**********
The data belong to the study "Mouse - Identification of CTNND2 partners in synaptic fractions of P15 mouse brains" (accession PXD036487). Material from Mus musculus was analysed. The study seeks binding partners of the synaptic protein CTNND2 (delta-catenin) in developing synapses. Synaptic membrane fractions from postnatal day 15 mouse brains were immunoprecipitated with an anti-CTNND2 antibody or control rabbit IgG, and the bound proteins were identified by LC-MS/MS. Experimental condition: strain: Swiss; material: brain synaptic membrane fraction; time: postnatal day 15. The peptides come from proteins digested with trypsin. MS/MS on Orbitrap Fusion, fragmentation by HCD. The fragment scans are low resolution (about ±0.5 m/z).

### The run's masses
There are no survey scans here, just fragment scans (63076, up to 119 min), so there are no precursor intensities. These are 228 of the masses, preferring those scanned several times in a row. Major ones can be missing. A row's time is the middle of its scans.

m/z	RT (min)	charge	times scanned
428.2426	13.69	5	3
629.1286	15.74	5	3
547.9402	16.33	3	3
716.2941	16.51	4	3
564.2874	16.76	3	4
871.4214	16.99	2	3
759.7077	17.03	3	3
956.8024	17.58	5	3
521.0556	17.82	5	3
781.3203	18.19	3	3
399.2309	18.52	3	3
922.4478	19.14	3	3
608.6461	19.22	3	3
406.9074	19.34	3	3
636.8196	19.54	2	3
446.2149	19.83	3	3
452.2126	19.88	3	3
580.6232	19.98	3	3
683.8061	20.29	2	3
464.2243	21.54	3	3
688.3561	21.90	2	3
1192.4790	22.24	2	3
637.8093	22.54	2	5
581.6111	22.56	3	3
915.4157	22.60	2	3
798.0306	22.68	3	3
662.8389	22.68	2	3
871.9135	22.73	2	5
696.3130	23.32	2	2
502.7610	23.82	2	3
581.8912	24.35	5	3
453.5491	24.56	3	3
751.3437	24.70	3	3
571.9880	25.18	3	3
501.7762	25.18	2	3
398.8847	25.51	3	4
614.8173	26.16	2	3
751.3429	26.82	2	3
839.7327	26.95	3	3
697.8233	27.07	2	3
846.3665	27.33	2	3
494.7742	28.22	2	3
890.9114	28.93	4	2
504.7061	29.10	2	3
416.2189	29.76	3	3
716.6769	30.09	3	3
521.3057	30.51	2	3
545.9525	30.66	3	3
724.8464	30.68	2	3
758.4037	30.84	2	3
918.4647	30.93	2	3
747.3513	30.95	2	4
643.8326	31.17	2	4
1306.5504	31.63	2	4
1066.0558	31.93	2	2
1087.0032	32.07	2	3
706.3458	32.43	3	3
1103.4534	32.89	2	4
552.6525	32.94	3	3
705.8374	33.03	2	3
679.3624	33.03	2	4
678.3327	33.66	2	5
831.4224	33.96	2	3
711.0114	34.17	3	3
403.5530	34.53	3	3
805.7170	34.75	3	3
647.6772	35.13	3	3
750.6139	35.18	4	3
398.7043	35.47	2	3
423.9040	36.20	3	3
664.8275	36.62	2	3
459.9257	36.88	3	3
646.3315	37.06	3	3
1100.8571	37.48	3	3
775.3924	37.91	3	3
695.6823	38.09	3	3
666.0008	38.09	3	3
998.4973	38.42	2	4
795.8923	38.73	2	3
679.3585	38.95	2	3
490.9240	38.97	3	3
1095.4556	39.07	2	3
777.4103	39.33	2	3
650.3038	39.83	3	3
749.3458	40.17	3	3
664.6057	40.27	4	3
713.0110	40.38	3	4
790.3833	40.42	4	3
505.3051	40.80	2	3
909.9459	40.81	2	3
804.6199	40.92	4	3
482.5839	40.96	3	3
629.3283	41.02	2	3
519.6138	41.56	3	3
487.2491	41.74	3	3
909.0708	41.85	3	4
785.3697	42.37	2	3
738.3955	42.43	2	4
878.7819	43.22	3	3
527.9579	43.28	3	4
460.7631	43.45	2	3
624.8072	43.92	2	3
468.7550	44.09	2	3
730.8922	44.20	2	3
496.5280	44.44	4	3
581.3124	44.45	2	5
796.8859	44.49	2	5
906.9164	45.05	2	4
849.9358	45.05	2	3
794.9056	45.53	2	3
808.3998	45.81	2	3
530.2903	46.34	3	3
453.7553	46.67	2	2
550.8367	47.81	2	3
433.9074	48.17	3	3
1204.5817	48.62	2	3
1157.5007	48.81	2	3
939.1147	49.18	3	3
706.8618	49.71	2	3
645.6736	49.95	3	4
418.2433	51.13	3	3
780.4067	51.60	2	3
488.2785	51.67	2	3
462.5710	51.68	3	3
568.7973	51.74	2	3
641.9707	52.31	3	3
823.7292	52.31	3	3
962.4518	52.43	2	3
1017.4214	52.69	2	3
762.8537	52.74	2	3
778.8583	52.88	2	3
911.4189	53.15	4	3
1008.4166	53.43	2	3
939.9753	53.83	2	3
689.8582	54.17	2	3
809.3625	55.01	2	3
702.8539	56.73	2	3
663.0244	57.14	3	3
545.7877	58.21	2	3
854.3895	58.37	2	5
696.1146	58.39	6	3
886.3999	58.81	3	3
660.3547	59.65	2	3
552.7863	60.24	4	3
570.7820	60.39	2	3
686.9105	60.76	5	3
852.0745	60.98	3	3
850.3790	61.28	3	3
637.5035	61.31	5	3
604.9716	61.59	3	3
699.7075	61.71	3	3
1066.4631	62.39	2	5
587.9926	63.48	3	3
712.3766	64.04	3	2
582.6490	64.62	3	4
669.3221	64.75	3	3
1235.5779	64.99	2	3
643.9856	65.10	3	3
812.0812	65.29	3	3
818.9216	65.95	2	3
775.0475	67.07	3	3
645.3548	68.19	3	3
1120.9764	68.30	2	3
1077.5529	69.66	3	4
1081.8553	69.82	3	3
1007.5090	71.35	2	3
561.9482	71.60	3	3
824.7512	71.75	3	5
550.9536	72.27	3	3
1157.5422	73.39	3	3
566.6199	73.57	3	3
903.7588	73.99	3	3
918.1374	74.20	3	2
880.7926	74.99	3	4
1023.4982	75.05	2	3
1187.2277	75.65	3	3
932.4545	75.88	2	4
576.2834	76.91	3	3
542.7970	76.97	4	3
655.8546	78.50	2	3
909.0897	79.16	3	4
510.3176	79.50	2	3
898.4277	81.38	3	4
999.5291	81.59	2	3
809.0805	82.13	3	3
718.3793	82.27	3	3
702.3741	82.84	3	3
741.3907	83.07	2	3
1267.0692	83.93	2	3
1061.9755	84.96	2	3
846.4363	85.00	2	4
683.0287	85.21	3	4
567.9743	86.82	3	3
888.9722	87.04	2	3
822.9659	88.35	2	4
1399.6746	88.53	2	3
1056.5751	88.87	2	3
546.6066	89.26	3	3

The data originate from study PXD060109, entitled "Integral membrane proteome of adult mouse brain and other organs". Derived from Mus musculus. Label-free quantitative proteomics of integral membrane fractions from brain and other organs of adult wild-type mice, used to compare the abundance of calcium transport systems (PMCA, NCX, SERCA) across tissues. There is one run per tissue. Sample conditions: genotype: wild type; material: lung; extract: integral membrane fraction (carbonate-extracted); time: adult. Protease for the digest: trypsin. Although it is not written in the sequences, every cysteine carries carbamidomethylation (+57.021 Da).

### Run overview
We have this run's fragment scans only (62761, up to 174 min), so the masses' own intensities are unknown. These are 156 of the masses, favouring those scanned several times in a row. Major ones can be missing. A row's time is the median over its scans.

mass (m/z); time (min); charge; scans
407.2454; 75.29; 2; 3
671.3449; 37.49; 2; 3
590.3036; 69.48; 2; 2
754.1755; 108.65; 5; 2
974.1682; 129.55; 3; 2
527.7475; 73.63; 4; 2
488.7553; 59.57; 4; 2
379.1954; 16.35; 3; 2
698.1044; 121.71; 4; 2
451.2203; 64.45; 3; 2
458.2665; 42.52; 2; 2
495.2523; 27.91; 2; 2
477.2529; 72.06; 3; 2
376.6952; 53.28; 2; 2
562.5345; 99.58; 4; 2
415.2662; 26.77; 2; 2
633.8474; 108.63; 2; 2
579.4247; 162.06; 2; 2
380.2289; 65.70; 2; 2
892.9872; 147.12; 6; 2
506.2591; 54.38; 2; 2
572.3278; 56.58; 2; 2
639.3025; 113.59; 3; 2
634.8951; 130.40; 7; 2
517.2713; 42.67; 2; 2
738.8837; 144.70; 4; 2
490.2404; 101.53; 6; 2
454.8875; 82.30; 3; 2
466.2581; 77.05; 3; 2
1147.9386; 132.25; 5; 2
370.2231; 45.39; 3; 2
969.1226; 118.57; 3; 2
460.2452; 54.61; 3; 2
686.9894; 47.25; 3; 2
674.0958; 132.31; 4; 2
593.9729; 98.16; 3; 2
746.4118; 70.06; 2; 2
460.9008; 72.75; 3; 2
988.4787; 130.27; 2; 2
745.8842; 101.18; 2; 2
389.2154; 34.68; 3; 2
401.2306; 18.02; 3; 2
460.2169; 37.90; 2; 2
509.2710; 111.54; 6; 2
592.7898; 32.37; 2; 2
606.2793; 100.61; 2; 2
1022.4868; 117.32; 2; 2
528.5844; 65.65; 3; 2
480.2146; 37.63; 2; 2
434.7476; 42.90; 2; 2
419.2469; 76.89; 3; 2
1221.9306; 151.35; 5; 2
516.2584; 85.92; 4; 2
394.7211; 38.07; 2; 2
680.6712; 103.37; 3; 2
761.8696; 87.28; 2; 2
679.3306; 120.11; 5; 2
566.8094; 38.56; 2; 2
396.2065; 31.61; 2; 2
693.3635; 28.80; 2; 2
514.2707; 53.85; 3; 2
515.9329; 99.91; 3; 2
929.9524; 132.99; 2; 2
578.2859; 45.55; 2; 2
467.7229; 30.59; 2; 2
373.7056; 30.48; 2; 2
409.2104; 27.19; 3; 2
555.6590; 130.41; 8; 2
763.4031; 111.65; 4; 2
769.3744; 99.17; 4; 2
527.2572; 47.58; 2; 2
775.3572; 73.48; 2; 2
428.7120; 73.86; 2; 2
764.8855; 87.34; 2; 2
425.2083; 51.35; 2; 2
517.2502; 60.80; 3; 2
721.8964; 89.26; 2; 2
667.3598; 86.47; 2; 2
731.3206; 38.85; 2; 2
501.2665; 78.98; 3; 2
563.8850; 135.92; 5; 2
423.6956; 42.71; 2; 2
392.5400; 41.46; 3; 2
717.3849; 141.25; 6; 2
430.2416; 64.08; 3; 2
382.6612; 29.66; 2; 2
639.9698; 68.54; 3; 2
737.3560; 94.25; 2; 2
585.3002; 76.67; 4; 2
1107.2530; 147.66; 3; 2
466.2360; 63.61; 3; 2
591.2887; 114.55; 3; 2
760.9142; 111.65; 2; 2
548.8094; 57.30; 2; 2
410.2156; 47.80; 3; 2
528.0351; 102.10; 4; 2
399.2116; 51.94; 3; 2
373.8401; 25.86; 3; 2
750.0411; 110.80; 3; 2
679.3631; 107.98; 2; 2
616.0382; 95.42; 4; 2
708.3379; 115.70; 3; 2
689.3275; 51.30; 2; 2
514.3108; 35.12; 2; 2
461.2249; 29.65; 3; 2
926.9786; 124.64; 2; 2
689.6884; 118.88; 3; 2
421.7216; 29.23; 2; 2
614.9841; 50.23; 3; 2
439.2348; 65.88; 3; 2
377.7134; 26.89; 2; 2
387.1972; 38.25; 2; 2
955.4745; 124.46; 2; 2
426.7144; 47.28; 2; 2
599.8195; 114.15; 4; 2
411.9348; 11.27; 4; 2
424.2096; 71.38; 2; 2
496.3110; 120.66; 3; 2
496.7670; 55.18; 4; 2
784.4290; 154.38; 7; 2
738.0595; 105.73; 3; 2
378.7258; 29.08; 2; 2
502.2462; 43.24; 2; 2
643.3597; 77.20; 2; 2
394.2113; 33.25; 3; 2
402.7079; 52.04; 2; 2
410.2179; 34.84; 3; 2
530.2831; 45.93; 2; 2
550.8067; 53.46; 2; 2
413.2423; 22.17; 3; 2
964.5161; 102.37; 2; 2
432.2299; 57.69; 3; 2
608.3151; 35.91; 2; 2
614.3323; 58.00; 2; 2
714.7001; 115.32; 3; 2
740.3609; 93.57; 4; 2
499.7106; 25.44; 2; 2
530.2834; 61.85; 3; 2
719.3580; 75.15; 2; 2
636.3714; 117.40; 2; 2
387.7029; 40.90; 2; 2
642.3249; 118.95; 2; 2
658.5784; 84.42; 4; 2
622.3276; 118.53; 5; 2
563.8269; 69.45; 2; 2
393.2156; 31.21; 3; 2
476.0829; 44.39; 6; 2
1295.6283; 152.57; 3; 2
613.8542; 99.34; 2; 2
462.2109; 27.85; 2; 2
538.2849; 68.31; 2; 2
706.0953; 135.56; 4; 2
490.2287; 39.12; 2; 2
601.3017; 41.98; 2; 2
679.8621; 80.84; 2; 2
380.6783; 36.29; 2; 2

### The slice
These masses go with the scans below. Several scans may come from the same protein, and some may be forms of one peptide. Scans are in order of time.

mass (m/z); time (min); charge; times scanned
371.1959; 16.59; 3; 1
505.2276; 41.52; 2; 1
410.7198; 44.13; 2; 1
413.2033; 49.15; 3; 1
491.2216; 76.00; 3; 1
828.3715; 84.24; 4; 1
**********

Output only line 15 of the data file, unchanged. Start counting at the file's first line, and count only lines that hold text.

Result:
399.2309	18.52	3	3